Make Sure You Hear This F-Word Before Hiring a Financial Advisor

The NRI report summary showed that among more than 1,000 adult parents, only 27% choose to work with a financial professional, compared to nearly 60% who rely on friends and family.

One factor contributing to the low percentage of US adults working with financial professionals has been a fear of being scammed by an unscrupulous advisor.

While the risk of encountering fraudsters in any industry can never be fully eliminated, you can significantly increase your odds of finding a trustworthy financial professional by hiring a fiduciary advisor or planner. 

In short, fiduciary financial advisors must, by law, recommend the best investment solutions for their clients. However, it is not enough that a product is “suitable.” A higher standard applies to a fiduciary advisor.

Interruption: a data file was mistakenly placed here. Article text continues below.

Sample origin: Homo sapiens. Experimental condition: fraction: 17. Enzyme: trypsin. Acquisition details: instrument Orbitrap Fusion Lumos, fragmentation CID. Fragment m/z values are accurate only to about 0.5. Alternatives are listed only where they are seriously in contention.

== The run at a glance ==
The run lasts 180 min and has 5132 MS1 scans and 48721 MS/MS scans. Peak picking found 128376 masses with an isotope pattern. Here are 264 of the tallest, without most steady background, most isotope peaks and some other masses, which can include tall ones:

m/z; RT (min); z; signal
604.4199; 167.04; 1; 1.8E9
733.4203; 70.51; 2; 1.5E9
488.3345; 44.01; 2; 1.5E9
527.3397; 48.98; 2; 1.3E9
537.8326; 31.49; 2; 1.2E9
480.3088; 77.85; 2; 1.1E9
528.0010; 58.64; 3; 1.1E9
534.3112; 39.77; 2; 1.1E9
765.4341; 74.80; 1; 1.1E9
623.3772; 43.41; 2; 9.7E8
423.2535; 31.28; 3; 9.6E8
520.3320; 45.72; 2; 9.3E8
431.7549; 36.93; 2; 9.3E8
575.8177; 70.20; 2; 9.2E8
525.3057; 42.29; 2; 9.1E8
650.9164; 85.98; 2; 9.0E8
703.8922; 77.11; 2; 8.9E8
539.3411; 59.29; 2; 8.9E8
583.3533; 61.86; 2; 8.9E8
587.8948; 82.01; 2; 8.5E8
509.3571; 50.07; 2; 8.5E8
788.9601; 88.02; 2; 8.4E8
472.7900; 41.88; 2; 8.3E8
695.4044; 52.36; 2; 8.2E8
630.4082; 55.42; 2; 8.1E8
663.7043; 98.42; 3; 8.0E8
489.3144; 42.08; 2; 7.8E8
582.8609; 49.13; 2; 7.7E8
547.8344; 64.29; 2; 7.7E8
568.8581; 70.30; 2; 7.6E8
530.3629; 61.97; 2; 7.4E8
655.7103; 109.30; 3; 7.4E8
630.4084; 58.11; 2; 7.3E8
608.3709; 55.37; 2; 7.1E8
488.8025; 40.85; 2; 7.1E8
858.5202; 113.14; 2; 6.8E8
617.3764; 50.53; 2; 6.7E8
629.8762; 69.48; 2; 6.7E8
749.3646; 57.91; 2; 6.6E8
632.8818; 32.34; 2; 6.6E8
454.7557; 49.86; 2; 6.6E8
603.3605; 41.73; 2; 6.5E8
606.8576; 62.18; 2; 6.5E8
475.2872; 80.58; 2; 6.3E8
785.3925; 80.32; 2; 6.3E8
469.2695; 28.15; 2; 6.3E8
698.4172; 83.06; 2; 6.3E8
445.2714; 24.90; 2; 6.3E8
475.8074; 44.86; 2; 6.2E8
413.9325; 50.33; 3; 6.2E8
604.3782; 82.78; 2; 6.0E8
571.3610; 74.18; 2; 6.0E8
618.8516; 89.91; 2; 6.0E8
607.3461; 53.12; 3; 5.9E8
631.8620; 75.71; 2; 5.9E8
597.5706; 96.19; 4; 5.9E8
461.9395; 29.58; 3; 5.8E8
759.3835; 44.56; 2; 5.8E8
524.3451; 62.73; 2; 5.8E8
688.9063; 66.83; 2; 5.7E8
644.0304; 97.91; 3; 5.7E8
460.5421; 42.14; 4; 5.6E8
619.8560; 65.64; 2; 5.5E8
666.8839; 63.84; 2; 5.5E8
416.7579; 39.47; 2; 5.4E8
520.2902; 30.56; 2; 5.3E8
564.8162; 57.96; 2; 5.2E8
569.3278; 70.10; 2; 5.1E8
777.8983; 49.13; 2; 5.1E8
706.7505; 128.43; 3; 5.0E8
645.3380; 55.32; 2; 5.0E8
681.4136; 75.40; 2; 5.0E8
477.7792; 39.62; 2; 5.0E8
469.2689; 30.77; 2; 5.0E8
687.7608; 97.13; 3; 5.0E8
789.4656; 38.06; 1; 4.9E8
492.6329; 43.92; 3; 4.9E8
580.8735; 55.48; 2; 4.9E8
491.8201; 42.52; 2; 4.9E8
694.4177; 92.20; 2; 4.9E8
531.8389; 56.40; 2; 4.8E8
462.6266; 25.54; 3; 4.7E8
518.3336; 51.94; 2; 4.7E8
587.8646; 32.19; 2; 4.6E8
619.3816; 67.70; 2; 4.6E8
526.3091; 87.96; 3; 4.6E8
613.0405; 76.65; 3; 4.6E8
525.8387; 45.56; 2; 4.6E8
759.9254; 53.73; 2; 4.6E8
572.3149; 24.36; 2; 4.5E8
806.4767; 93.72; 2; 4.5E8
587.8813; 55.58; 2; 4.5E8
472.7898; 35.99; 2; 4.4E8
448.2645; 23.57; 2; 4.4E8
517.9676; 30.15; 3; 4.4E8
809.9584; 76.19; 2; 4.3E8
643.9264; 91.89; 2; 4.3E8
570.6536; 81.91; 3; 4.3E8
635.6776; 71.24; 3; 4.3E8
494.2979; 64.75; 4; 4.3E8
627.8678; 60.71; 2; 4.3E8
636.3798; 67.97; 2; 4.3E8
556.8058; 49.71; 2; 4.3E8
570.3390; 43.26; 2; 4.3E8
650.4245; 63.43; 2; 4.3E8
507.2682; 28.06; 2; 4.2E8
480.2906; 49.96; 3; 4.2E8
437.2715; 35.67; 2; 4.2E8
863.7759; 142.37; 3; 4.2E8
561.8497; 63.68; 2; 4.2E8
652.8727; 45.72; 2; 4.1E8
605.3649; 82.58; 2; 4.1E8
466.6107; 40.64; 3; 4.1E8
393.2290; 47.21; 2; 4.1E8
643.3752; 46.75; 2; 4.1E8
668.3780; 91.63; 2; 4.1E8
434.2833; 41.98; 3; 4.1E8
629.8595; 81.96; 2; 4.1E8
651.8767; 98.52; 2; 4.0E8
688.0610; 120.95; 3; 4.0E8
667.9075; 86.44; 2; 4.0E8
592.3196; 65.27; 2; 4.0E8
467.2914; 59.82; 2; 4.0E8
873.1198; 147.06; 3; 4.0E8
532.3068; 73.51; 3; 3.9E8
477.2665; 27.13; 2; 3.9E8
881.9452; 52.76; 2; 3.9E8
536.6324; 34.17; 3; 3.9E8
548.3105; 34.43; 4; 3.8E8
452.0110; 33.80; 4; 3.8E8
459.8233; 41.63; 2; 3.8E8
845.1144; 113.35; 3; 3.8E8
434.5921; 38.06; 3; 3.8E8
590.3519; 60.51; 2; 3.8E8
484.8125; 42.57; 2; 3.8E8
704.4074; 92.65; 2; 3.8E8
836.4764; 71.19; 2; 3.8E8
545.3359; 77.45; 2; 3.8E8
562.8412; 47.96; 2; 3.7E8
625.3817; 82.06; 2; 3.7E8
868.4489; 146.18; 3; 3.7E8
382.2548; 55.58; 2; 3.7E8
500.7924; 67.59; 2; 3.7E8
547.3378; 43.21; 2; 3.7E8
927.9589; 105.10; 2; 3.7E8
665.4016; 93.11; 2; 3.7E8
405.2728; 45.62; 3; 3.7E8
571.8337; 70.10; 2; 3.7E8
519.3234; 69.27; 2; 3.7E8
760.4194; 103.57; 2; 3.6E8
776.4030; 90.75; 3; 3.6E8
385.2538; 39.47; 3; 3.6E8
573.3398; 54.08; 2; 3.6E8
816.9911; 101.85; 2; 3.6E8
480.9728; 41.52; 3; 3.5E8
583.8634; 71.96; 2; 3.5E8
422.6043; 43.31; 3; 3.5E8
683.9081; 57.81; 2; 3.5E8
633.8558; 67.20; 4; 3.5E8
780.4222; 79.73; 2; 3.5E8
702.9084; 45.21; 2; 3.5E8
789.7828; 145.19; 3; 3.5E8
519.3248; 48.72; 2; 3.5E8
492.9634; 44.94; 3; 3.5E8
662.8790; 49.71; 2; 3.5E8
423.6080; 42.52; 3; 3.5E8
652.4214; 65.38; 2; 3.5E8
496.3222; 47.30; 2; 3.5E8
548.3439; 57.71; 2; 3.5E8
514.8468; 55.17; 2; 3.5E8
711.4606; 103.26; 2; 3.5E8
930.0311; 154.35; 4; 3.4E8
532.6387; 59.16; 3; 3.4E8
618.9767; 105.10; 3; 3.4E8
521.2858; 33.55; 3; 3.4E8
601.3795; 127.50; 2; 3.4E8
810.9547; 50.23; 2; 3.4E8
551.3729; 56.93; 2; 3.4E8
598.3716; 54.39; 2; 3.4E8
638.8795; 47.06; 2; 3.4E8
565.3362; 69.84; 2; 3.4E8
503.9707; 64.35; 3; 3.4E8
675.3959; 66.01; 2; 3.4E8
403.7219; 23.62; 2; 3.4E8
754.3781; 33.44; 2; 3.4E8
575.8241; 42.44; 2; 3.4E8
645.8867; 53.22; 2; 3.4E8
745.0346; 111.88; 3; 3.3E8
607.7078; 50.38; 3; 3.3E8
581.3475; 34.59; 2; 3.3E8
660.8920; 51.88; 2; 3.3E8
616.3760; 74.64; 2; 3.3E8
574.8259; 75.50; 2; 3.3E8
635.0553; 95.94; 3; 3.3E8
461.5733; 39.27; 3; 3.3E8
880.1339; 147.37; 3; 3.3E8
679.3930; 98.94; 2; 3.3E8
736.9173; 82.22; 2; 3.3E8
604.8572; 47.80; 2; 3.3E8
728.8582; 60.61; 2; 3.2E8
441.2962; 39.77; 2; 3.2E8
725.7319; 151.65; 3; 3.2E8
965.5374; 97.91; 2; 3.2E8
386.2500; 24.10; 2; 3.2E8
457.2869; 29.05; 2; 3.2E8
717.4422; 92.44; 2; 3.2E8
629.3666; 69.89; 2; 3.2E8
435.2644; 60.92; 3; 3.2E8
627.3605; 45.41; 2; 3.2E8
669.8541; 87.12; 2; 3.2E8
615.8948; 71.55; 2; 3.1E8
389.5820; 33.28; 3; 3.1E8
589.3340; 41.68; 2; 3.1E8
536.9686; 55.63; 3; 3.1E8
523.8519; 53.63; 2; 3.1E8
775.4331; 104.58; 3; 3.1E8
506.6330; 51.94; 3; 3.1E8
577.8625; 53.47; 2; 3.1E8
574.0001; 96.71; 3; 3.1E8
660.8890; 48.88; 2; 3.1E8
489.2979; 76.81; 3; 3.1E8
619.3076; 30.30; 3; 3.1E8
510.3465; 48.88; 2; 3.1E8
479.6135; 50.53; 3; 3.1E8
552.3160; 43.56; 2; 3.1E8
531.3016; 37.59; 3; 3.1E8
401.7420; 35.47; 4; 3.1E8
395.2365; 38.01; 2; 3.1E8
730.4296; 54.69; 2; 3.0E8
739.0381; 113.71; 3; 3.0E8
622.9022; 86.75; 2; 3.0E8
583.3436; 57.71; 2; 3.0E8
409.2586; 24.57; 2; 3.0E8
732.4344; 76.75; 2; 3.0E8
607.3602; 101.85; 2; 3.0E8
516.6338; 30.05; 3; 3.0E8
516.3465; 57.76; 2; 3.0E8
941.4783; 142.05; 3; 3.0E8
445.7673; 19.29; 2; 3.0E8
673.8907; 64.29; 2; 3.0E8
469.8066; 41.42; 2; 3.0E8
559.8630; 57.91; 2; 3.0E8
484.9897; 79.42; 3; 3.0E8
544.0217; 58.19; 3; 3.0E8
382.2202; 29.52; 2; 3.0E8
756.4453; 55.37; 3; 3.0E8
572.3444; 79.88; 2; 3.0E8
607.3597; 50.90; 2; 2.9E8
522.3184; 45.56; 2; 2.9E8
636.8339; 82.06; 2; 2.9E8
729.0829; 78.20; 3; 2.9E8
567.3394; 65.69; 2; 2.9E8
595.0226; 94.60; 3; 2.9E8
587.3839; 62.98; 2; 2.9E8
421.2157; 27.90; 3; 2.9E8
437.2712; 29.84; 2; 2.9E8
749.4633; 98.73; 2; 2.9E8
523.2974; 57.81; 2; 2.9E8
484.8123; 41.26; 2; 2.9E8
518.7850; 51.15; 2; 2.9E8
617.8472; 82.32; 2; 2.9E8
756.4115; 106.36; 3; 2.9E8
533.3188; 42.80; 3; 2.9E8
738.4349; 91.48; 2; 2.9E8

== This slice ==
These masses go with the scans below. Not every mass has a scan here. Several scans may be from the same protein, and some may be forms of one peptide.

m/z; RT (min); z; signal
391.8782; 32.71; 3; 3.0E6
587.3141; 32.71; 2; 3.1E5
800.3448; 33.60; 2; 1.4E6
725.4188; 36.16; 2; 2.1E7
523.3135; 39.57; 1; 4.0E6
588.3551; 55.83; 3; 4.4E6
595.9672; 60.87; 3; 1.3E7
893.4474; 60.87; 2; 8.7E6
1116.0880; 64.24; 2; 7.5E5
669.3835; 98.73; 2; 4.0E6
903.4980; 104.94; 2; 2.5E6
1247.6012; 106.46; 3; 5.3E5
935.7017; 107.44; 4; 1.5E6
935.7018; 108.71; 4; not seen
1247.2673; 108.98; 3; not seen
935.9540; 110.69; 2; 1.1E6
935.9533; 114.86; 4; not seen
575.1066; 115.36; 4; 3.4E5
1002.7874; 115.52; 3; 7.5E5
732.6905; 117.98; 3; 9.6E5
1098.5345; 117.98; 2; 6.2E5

What Is a Fiduciary Financial Advisor?

Before you hire an advisor, you should ask if they will always act in your best interest as a fiduciary. Fortunately, you can easily find fiduciary financial advisors today if you know what to look for and how to ask the right questions.

One way you can be sure your financial advisor will act as a fiduciary includes hiring a Certified Financial Planner, often referred to as a CFP.

Certified Financial Planners (CFP) are Fiduciaries

Upon earning the Certified Financial Planner designation, each CFP acknowledges they will adhere to the CFP Board's Code of Ethics and Standards of Conduct and act as a fiduciary when providing financial advice to their clients.

A fiduciary advisor must act solely in the client's best interests. They agree to put the client's financial circumstances above their own. With so many opaque investment products available these days, working with a fiduciary is more critical than ever.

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